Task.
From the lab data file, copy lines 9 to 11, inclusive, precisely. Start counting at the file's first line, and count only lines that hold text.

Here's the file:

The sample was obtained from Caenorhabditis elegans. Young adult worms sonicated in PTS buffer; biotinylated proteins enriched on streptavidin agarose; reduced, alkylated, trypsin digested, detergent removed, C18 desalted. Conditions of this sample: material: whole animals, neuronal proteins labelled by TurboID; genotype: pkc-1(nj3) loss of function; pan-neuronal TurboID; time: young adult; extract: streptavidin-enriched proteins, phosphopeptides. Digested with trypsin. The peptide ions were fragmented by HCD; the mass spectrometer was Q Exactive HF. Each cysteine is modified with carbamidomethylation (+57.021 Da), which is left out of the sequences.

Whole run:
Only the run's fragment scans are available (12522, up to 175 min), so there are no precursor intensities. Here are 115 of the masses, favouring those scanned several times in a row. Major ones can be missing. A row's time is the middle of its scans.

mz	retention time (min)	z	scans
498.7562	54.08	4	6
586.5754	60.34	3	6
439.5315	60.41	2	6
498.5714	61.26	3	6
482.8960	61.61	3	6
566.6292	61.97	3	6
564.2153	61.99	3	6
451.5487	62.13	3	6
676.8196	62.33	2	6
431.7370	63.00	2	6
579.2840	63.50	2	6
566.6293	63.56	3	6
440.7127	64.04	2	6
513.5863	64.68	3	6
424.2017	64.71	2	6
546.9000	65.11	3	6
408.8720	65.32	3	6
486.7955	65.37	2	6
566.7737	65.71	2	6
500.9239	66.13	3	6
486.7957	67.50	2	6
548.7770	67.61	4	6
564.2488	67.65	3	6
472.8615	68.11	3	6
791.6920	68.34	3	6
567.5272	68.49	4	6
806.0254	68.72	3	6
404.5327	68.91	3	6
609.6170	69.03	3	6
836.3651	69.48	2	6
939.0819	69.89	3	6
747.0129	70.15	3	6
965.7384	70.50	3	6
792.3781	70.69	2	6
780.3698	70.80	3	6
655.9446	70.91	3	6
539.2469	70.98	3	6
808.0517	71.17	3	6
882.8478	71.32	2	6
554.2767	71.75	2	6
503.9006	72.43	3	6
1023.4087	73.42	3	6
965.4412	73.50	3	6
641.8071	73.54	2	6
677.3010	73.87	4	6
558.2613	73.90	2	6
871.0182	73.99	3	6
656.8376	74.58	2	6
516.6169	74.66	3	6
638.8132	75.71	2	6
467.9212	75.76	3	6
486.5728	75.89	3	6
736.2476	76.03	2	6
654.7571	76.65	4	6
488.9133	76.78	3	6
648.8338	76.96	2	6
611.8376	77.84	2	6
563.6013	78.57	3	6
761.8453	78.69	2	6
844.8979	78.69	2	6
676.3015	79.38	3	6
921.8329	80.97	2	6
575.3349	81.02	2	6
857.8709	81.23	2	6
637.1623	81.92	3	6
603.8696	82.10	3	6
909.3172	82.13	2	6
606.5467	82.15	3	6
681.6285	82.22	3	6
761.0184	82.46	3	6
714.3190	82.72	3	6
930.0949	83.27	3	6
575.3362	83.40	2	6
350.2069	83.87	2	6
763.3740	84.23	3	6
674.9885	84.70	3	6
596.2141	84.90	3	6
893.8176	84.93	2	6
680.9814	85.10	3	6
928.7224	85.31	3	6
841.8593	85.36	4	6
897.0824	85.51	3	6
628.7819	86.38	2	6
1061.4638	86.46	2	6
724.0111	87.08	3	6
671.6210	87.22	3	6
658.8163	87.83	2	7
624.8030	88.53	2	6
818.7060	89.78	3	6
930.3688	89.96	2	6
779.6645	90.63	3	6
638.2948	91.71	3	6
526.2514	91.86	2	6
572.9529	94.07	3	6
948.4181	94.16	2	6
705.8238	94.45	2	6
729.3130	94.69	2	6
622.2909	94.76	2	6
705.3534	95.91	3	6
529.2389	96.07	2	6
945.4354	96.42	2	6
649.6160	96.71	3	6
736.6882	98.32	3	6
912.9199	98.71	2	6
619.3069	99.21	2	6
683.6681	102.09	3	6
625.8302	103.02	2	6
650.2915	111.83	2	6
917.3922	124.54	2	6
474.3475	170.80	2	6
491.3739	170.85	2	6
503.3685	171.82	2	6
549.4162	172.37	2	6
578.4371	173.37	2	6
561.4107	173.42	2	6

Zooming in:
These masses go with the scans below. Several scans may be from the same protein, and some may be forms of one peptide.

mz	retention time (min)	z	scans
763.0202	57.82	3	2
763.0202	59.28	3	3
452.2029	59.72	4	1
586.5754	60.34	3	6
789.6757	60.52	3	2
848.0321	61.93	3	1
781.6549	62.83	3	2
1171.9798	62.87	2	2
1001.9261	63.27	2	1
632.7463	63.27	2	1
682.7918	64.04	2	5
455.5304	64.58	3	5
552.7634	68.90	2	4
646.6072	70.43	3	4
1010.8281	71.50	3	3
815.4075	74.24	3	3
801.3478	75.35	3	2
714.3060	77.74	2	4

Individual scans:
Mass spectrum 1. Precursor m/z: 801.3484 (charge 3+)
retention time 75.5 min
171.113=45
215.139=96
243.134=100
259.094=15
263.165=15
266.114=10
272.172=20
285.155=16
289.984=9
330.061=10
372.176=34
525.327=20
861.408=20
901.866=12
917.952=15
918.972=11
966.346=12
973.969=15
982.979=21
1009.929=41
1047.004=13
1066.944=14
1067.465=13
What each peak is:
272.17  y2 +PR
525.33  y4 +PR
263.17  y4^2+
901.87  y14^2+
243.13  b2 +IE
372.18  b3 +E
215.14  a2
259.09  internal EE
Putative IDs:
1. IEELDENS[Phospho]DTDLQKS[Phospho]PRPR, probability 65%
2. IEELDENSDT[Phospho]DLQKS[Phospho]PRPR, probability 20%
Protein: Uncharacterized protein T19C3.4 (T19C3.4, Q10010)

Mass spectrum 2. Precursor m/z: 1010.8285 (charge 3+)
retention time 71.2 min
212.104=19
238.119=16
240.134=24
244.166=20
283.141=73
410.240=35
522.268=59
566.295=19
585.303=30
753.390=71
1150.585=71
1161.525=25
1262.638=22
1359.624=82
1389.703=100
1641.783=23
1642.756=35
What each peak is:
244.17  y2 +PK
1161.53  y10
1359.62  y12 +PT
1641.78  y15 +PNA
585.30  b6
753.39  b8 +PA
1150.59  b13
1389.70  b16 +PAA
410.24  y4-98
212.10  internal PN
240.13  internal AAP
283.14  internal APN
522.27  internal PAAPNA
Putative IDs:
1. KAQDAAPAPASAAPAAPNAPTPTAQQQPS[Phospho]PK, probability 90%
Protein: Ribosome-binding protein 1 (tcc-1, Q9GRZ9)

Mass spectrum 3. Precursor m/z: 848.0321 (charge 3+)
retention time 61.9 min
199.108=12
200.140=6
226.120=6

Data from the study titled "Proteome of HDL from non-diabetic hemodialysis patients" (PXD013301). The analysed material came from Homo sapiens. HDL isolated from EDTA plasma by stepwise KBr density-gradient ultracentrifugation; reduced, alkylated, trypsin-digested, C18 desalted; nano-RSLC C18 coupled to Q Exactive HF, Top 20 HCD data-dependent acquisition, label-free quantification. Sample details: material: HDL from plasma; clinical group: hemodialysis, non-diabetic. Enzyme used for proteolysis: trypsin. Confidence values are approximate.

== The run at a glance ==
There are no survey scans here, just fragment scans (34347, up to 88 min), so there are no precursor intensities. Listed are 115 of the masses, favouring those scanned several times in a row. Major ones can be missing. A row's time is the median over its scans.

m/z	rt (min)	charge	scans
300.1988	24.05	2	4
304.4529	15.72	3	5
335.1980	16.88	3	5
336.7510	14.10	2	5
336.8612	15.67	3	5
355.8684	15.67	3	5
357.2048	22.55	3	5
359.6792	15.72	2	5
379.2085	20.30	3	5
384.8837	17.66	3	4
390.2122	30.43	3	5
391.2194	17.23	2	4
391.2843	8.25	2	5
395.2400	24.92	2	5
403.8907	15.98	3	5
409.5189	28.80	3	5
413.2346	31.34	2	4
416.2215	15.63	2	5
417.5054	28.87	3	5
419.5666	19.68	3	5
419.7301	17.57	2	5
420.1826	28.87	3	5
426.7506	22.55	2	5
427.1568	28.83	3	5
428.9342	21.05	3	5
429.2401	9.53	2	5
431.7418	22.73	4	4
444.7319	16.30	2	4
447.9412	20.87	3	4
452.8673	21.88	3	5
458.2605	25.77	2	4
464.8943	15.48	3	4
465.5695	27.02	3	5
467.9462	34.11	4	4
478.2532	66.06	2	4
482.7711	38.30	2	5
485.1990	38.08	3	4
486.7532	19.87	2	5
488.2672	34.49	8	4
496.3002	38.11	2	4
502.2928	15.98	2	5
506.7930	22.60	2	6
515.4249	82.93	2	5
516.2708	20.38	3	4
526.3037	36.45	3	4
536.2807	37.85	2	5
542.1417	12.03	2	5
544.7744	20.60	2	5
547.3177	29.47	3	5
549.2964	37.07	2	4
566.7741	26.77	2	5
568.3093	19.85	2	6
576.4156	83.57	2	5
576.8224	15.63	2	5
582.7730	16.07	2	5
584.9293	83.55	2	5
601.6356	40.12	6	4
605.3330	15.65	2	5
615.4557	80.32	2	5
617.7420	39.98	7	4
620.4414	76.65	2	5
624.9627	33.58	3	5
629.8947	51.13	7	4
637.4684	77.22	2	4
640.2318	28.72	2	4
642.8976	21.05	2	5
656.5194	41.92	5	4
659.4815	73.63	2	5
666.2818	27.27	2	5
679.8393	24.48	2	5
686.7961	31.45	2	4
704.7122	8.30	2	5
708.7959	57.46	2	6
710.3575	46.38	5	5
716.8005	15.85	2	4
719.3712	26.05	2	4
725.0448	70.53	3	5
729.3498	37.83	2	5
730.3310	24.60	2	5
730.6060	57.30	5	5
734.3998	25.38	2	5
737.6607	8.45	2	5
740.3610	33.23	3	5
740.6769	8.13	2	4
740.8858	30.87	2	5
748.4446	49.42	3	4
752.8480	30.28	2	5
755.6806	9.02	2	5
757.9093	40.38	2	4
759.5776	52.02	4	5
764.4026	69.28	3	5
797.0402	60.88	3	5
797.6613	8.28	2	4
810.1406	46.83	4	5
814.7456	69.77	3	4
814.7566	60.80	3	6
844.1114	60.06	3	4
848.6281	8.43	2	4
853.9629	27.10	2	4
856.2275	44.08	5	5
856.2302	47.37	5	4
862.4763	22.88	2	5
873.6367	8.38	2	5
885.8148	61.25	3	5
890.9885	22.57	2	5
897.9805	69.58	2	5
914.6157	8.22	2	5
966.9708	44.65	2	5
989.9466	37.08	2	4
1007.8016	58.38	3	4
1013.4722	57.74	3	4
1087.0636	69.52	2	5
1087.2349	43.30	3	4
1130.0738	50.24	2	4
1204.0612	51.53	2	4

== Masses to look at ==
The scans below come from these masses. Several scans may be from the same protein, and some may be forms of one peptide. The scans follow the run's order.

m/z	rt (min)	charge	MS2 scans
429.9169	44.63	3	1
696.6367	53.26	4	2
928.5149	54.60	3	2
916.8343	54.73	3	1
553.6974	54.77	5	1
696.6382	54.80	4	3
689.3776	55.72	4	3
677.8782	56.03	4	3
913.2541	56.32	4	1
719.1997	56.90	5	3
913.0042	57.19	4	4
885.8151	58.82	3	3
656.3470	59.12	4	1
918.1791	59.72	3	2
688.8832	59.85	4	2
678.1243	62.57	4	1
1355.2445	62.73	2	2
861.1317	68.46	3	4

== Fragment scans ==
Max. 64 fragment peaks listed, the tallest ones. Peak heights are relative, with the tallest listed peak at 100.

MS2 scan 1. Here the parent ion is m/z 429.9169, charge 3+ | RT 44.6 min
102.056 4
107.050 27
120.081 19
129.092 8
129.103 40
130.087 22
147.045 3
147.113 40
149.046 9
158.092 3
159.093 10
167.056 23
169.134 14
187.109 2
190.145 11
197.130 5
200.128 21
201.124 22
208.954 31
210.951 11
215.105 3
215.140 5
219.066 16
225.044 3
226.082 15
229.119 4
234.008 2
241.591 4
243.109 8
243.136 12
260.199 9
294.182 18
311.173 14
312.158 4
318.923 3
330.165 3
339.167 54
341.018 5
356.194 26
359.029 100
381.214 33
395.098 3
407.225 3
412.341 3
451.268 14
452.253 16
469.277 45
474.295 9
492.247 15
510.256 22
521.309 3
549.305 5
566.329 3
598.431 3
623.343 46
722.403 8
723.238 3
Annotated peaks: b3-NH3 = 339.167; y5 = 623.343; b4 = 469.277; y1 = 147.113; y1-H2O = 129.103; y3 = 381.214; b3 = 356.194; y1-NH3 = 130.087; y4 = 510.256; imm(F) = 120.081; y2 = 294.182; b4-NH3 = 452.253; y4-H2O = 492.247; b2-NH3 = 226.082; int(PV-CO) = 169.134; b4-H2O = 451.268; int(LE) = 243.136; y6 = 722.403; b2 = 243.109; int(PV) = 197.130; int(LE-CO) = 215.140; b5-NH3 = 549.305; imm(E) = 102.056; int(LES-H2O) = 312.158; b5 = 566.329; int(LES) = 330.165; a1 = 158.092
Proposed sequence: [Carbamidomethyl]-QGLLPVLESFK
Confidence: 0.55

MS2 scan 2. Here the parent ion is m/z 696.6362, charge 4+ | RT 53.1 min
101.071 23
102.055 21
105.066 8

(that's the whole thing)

482.8960	61.61	3	6
566.6292	61.97	3	6
564.2153	61.99	3	6